Where The Holocaust Came to America

Where the Holocaust came to America

By Judy Coe Rapaport

A special event commemorating the August 5, 1944 arrival of 982 Holocaust refugees at the Fort Ontario Emergency Refugee Shelter is planned by the 75th Anniversary Planning Committee.

Paul Lear, historic site manager, said, “In the spring of 1944, a crisis developed as refugees making their way through German lines began interfering with Allied military operations in Italy, and allied refugee camps were pushed to overflowing. When America’s European allies balked at opening new refugee camps in their own countries and territories, President Franklin D. Roosevelt announced his intention to open the Fort Ontario Emergency Refugee Shelter in Oswego, NY. Roosevelt’s goal in opening a camp in the continental United States was to convince our allies that America was serious about rescuing the Jews of Europe, and to accept refugees themselves. Fort Ontario subsequently became the only camp or shelter for Holocaust refugees in the United States during World War II. It is where every-day Americans and reporters first encountered the victims and their personal stories of persecution at the hands of the Nazis, and it resulted in Holocaust stories moving from the back to the front pages of American newspapers. Fort Ontario is where the Holocaust came to America.”

The Safe Haven Holocaust Refugee Shelter Museum and Friends of Fort Ontario will host a program of events to commemorate the August 5, 1944 arrival of the 982 European Holocaust refugees to Fort Ontario in Oswego, NY. The Fort Ontario Emergency Refugee Shelter was the only shelter for victims of the Holocaust located in the United States during World War II. Fort Ontario was where the Holocaust came to America, and where the American public and press first encountered victims of Nazi persecution and their personal stories of survival, resulting in stories of the Holocaust moving from the back to the front pages of newspapers across the country.

On Monday August 5, at 7:30 am, the church bells in Oswego will ring to commemorate the 75th anniversary of the arrival of the train carrying the refugees at the Fort Ontario Emergency Refugee Shelter. In 1944, that is when the bells rang to signify a welcome to the refugees. Former refugees, their families, invited officials, religious leaders, and the press will board buses, visit cemeteries, and conduct memorial services at the graves of refugees who had died on the ship carrying them from Italy to the United States, or at the shelter during its 18-month operation. Afterwards, the group will gather for a private box lunch on the site of the 1944-1946 shelter dining halls and living quarters.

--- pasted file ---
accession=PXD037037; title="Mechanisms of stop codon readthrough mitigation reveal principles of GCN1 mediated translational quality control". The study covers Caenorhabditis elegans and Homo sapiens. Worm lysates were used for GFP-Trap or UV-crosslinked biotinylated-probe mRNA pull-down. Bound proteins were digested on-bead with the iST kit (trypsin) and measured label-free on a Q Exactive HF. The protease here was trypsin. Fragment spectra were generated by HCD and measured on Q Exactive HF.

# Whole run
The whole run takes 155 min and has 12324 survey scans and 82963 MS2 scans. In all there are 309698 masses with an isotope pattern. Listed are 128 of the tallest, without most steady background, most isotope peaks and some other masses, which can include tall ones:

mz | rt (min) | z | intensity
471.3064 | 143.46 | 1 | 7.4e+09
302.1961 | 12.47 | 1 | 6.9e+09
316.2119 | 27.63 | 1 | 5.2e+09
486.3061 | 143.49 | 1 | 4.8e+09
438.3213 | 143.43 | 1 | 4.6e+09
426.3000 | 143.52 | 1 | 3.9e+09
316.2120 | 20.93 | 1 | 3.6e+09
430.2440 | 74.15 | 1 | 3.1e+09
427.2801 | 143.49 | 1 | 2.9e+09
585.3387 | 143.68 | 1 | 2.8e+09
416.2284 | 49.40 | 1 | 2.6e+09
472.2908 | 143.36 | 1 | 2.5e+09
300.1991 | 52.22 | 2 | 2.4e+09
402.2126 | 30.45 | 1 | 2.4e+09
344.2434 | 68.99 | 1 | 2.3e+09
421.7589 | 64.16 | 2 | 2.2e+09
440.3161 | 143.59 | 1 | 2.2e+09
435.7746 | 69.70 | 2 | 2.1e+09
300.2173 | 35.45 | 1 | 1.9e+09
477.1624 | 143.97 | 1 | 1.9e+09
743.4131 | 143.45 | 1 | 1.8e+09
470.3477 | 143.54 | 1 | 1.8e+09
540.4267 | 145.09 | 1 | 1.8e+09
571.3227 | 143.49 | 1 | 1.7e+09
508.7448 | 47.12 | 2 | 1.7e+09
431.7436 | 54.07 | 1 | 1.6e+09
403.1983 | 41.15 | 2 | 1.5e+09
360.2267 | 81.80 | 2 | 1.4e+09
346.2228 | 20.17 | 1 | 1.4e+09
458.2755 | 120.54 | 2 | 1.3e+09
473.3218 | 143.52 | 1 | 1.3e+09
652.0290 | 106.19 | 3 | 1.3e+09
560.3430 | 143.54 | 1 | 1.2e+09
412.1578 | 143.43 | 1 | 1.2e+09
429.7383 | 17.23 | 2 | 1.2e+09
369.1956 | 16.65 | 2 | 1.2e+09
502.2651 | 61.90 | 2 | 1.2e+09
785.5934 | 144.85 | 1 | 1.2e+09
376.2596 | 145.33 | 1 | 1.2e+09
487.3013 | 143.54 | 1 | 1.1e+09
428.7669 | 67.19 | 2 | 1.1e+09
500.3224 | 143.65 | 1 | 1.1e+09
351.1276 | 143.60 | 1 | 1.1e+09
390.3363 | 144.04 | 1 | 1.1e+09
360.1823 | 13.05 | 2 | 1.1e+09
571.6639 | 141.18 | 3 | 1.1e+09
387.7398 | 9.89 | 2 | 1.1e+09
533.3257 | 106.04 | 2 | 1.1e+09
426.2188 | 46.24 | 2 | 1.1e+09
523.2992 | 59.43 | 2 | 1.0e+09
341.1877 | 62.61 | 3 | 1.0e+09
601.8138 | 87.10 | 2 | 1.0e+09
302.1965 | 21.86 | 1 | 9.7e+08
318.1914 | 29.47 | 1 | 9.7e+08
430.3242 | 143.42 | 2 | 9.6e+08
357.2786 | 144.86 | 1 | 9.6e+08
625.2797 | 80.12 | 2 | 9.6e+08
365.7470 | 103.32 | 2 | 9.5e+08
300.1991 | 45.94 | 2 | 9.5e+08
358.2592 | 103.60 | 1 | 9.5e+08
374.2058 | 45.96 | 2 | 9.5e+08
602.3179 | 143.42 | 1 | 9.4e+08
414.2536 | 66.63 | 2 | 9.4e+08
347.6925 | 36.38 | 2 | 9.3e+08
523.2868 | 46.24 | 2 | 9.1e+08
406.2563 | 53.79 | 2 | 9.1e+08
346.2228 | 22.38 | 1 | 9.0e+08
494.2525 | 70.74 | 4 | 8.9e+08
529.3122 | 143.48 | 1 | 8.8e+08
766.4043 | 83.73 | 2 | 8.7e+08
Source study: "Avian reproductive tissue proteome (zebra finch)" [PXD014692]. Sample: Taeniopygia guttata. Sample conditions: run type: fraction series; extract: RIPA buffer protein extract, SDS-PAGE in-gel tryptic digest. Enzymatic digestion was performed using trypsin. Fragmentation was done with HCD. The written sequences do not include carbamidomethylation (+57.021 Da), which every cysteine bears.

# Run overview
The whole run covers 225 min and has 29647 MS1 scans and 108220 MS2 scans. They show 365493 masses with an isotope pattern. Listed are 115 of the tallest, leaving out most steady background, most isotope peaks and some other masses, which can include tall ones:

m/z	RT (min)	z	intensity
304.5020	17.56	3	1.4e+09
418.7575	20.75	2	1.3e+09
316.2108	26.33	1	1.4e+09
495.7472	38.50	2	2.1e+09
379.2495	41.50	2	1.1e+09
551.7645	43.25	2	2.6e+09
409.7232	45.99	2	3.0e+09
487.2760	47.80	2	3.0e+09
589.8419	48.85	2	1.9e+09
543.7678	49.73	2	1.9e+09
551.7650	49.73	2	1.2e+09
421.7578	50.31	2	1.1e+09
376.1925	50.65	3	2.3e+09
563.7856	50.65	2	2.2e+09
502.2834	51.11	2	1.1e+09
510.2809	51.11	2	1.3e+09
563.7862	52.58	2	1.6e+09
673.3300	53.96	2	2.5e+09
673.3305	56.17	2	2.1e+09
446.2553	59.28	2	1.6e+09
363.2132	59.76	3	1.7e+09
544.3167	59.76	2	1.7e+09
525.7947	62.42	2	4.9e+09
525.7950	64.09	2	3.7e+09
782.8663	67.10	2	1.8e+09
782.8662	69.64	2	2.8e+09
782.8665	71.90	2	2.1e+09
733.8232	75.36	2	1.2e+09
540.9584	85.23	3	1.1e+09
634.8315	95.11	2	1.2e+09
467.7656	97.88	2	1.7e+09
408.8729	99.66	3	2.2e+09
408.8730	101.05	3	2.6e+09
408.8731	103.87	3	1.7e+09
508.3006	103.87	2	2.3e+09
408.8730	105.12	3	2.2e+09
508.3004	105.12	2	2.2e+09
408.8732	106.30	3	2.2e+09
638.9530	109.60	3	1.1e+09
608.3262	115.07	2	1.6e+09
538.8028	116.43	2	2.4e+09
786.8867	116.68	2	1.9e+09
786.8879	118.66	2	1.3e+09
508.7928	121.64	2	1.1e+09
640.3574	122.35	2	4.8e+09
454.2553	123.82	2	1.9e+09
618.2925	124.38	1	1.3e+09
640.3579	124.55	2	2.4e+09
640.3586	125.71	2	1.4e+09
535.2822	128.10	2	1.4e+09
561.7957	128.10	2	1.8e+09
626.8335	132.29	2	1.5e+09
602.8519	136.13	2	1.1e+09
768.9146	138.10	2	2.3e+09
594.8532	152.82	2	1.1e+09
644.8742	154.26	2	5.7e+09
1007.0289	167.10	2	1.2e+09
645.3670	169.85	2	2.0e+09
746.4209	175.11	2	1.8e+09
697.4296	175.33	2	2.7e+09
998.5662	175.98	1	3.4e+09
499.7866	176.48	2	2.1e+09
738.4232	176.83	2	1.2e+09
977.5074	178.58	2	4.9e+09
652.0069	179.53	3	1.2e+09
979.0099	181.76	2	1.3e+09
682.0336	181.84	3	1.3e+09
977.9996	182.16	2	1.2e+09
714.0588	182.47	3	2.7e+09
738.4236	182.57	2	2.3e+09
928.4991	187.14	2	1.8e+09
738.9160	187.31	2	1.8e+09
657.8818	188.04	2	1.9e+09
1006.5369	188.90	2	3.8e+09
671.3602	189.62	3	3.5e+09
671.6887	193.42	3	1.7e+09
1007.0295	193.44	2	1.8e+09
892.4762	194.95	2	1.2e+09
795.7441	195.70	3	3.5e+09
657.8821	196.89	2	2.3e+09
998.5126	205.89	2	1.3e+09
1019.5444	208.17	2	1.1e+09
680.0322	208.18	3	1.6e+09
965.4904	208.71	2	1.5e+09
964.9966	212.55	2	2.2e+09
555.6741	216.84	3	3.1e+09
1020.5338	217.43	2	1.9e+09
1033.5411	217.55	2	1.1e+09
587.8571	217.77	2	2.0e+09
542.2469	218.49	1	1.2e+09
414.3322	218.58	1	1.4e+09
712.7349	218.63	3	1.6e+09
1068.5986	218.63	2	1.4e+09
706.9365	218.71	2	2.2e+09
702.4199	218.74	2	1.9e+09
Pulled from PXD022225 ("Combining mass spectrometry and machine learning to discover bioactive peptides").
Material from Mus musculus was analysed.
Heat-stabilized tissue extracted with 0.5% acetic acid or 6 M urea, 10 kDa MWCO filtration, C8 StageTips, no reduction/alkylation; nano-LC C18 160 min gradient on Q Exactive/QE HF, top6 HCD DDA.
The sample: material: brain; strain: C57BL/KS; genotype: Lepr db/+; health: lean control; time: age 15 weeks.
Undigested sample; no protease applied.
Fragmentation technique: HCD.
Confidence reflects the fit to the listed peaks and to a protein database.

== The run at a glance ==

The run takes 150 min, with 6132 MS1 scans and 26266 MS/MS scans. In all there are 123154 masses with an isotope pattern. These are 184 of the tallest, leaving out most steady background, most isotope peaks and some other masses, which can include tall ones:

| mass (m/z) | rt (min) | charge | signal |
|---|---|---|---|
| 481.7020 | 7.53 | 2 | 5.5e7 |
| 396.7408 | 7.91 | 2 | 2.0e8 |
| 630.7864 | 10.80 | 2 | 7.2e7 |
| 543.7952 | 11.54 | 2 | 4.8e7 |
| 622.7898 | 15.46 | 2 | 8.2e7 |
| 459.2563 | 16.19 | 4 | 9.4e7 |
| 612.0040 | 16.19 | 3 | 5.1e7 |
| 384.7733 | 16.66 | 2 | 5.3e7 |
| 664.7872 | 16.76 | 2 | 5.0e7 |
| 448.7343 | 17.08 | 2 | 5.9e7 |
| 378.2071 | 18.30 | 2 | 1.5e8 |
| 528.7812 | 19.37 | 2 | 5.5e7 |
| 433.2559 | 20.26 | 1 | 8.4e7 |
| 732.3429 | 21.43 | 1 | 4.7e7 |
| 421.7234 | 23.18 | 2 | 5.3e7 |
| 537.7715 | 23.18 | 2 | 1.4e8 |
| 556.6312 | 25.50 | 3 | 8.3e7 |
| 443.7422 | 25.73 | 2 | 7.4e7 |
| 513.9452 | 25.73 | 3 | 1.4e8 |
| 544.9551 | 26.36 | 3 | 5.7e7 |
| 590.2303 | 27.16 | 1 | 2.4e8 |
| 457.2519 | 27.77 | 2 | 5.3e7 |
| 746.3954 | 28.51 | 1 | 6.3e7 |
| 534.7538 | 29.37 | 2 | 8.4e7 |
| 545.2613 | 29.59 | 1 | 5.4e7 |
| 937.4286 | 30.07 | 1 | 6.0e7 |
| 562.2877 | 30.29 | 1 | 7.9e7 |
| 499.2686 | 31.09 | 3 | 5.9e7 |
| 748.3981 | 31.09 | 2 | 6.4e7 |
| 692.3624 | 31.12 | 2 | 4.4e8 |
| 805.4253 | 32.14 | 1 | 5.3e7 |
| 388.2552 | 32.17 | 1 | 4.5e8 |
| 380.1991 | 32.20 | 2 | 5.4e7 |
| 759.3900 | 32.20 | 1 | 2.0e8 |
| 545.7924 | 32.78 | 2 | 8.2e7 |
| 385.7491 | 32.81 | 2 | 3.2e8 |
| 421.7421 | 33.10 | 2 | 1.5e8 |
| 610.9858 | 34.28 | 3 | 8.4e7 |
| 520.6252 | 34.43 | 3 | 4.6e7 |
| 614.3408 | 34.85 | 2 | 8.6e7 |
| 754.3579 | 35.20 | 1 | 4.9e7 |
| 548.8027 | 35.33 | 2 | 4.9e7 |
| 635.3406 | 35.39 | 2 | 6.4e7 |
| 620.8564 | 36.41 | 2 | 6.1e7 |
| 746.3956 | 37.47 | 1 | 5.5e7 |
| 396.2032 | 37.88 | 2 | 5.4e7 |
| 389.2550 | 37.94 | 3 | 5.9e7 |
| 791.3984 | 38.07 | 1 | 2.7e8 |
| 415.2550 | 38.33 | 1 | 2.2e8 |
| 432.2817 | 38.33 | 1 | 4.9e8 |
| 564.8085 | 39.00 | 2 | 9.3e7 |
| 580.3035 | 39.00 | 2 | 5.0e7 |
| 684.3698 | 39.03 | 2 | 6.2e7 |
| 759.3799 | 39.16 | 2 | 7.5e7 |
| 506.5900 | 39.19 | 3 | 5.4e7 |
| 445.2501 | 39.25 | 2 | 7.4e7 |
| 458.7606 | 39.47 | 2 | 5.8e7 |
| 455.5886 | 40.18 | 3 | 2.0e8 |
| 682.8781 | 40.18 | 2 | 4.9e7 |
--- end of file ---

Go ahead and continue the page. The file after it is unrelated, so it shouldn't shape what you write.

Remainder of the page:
At 8:15 am, there will be private commemoration ceremonies at the cemeteries where refugees who died at the shelter were buried: Ahavath Achim Cemetery in Jamesville, Riverside Cemetery and St. Paul’s Cemetery in Oswego. This is open ONLY to officials, former refugees and their families, and invited press/guests. Reservations are required.

From 10 am to 4 pm, the public will have free admission to the Safe Haven Museum and Fort Ontario, including short tours of refugee sites.

At 1 pm, officials, former refugees and their families, members of Safe Haven and Friends of Fort Ontario will have a box lunch picnic at the overlook near the Na’Amat Refugee Memorial Monument at Fort Ontario. The Syracuse Pioneer Women/NA’AMAT erected the monument near the Lake Ontario overlook parking lot during the first refugee reunion 1981. Reservations are required. This will be followed at 2 pm by the public 75th anniversary commemoration program. Fort Ontario Superintendent and Historian Paul Lear will introduce the speakers, including former refugees, their families, religious leaders, Jewish groups, historians, public officials, U.S. Holocaust Memorial Museum Curator and Historian Rebecca Erbelding, Safe Haven Holocaust Refugee Shelter Museum President Kevin Hill, and representatives of organizations with historical ties to the shelter. They will talk about their memories of life at the shelter; how it affected and continues to affect the lives of former refugees and city residents; why and how it was administered and operated; its historical significance and legacy, and its impact on U.S. refugee policy since World War II. A memorial service will conclude the public program.

At 6 pm, there will be a 75th anniversary refugee reunion dinner with guest speakers introduced by Safe Haven Holocaust Refugee Shelter Museum President Kevin Hill at the Lake Ontario Event and Conference Center, 26 East First Street in the city of Oswego. The dinner is open to the public and reservations are required. Buffet dinners will cost $50.00 and plated kosher dinners $40 per person. Dinner reservations and event sponsorship forms may be obtained by contacting Judy Rapaport at 315-591-1050 or jcrap53@gmail.com.

The Fort Ontario State Historic Site is located at the north end of East Fourth Street. The Safe Haven Holocaust Refugee Shelter Museum is located at 2 East Seventh Street in Oswego. For more information on the Fort Ontario Emergency Refugee Shelter, or 75th anniversary commemorative events, contact Historic Site Manager Paul Lear at 315-343-4711, the Friends of Fort Ontario Facebook page, or visit www.fortontario.com. State Parks generates $1.9 billion in economic activity annually and supports 20,000 jobs. For more information on any of these recreation areas call 518-474-0456, or visit www.nysparks.com, connect on Facebook, or follow on Twitter.